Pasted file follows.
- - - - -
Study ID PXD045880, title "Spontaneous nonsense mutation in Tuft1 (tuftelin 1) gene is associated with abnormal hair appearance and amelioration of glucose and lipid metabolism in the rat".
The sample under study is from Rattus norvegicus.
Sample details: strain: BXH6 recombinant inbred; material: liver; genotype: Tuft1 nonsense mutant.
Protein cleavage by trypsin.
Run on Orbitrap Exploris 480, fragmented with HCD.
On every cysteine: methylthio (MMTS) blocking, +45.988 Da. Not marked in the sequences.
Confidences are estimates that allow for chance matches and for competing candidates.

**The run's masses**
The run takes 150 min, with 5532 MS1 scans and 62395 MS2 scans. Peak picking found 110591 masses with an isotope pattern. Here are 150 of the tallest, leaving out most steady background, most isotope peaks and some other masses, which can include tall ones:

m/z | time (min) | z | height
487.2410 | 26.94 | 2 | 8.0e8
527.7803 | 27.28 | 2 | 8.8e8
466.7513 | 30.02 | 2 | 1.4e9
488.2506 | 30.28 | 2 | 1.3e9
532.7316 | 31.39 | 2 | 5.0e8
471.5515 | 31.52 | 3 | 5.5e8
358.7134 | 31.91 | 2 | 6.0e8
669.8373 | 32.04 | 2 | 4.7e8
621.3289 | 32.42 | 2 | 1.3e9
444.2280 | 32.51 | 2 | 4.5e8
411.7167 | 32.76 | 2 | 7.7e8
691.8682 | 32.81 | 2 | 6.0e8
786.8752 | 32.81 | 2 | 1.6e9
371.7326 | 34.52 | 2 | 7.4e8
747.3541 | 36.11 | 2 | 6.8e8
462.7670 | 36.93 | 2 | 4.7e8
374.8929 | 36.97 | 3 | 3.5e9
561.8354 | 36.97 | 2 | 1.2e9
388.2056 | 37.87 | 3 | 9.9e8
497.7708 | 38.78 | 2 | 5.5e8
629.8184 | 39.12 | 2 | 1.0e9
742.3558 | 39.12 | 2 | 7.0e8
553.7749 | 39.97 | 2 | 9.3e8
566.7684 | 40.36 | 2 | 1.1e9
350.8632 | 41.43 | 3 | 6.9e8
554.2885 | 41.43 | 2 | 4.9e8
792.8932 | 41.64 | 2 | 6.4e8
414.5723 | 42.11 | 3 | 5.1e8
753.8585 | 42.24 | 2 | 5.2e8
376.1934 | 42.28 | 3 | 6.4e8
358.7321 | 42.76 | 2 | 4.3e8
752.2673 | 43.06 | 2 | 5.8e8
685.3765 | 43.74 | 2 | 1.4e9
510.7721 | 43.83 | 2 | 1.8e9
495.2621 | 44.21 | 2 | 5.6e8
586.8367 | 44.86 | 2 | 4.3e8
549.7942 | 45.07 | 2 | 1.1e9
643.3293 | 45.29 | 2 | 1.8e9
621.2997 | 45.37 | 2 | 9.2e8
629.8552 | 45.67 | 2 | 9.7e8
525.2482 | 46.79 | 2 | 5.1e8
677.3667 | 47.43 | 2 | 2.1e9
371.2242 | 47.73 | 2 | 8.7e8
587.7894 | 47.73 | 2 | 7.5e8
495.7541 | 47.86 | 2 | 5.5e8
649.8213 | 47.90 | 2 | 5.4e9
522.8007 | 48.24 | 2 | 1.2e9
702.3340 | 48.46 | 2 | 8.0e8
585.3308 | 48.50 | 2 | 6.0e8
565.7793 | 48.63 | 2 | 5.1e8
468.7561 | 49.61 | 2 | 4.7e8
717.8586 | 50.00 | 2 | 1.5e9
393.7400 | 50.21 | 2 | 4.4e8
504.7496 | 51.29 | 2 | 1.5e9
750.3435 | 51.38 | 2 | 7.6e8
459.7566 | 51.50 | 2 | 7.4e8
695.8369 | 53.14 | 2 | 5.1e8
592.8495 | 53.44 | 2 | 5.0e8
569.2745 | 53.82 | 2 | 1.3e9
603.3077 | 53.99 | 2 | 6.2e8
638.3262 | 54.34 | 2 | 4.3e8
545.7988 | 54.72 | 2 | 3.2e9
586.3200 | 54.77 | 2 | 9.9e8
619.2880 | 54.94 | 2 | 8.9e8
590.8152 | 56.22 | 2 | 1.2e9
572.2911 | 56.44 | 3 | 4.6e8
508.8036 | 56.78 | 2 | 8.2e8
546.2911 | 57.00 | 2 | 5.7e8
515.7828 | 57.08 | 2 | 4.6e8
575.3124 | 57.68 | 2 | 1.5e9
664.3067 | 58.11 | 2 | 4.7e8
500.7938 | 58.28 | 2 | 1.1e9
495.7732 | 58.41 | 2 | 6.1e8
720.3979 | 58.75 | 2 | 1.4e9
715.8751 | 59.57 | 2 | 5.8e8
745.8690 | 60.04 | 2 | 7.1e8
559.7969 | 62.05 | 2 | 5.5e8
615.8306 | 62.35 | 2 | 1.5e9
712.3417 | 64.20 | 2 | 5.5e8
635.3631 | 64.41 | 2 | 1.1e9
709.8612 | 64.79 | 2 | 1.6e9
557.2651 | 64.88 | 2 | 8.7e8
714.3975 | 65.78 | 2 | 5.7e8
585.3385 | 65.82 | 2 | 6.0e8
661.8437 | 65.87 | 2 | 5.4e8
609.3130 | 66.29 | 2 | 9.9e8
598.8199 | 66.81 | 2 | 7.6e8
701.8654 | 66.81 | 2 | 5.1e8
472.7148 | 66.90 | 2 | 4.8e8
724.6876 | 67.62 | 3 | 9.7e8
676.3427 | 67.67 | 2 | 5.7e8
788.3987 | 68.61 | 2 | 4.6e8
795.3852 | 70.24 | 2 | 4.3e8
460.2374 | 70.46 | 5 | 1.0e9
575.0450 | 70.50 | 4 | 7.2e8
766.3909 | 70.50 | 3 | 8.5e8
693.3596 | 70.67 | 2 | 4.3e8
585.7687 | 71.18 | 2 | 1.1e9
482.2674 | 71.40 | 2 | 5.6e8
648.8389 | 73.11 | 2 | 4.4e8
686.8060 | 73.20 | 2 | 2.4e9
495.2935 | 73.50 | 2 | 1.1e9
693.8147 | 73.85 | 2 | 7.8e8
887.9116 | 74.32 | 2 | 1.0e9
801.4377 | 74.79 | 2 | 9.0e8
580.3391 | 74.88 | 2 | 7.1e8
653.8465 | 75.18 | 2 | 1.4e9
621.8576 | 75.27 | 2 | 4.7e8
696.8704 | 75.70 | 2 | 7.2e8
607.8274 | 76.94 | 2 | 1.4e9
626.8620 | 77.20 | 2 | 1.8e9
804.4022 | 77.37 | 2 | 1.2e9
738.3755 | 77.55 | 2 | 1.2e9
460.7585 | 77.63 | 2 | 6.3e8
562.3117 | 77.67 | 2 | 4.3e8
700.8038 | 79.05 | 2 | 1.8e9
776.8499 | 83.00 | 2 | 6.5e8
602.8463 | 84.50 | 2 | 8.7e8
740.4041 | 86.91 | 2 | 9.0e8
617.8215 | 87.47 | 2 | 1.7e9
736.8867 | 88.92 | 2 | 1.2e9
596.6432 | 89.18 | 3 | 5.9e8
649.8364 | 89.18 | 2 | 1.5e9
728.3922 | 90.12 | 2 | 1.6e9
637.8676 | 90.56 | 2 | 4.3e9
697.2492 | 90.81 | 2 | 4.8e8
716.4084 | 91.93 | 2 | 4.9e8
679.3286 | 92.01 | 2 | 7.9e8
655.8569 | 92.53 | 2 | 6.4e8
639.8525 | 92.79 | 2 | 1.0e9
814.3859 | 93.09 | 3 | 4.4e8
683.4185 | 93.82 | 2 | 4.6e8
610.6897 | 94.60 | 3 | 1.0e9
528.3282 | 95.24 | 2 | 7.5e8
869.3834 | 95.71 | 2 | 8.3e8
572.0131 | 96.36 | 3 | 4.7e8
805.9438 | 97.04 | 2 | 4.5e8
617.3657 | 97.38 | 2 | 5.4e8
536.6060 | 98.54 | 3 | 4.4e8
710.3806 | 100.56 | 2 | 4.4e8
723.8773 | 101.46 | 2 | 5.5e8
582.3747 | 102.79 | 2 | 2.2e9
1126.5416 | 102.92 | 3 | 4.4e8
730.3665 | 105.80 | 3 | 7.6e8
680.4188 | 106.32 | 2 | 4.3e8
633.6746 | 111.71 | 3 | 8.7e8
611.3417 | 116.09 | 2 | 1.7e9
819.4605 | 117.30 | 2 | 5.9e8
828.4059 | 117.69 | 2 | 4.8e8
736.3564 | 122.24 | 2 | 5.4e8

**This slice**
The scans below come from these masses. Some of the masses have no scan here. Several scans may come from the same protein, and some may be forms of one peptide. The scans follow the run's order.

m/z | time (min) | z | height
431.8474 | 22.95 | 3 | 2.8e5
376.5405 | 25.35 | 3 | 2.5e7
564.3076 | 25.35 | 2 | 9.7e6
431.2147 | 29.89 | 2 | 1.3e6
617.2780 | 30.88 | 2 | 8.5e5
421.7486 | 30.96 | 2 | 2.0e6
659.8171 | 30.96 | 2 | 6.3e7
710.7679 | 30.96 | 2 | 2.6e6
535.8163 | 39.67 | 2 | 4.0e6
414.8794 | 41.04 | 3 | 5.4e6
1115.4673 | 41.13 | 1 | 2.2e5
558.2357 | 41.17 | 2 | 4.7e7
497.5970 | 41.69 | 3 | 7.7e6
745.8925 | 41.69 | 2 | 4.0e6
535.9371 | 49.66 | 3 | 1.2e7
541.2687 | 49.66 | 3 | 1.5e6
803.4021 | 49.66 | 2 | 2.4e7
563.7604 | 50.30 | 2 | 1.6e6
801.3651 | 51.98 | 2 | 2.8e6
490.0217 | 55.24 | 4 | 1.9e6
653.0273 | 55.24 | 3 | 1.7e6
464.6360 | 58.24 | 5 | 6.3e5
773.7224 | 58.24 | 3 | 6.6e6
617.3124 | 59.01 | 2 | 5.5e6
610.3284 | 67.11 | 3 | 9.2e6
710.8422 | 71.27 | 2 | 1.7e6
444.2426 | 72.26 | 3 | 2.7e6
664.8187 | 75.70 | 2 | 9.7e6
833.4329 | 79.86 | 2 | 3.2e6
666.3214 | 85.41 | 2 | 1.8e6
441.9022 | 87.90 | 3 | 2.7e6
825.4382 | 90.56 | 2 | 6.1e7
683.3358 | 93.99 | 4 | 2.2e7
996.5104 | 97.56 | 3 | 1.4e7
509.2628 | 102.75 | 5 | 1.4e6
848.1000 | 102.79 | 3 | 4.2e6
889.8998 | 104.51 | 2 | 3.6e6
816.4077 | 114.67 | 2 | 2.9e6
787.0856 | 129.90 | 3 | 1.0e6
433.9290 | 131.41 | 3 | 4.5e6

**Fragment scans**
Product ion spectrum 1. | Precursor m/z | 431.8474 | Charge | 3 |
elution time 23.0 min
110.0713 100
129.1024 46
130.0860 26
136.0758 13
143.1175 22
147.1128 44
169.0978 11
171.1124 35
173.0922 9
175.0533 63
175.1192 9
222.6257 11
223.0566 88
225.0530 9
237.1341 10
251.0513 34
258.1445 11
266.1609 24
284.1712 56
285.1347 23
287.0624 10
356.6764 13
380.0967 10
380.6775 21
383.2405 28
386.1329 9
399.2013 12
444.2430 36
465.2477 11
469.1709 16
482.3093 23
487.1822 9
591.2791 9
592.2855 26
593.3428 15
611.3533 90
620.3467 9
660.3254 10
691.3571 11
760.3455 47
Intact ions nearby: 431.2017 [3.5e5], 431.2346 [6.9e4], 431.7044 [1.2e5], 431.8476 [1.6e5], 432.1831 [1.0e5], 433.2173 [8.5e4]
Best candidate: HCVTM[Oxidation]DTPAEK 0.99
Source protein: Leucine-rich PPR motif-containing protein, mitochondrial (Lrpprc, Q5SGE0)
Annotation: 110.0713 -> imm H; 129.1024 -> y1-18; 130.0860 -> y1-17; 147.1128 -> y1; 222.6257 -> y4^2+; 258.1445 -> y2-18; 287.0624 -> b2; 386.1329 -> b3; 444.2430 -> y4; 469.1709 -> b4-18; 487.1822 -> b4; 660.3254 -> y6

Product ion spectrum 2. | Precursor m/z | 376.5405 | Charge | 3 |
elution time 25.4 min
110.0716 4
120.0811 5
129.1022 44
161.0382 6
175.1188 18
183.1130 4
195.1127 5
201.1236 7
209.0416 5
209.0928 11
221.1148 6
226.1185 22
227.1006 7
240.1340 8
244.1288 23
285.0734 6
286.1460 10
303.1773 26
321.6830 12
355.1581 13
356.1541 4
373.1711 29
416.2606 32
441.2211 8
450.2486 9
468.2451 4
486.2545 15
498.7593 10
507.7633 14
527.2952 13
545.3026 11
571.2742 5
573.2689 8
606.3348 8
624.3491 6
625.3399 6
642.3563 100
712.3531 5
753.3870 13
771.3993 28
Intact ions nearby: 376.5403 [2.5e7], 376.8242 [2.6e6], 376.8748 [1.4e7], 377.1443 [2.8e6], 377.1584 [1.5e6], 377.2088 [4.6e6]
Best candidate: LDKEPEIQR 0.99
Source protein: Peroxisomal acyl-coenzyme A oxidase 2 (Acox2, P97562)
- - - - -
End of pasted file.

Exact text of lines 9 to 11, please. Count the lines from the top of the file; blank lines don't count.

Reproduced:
The run takes 150 min, with 5532 MS1 scans and 62395 MS2 scans. Peak picking found 110591 masses with an isotope pattern. Here are 150 of the tallest, leaving out most steady background, most isotope peaks and some other masses, which can include tall ones:

m/z | time (min) | z | height
487.2410 | 26.94 | 2 | 8.0e8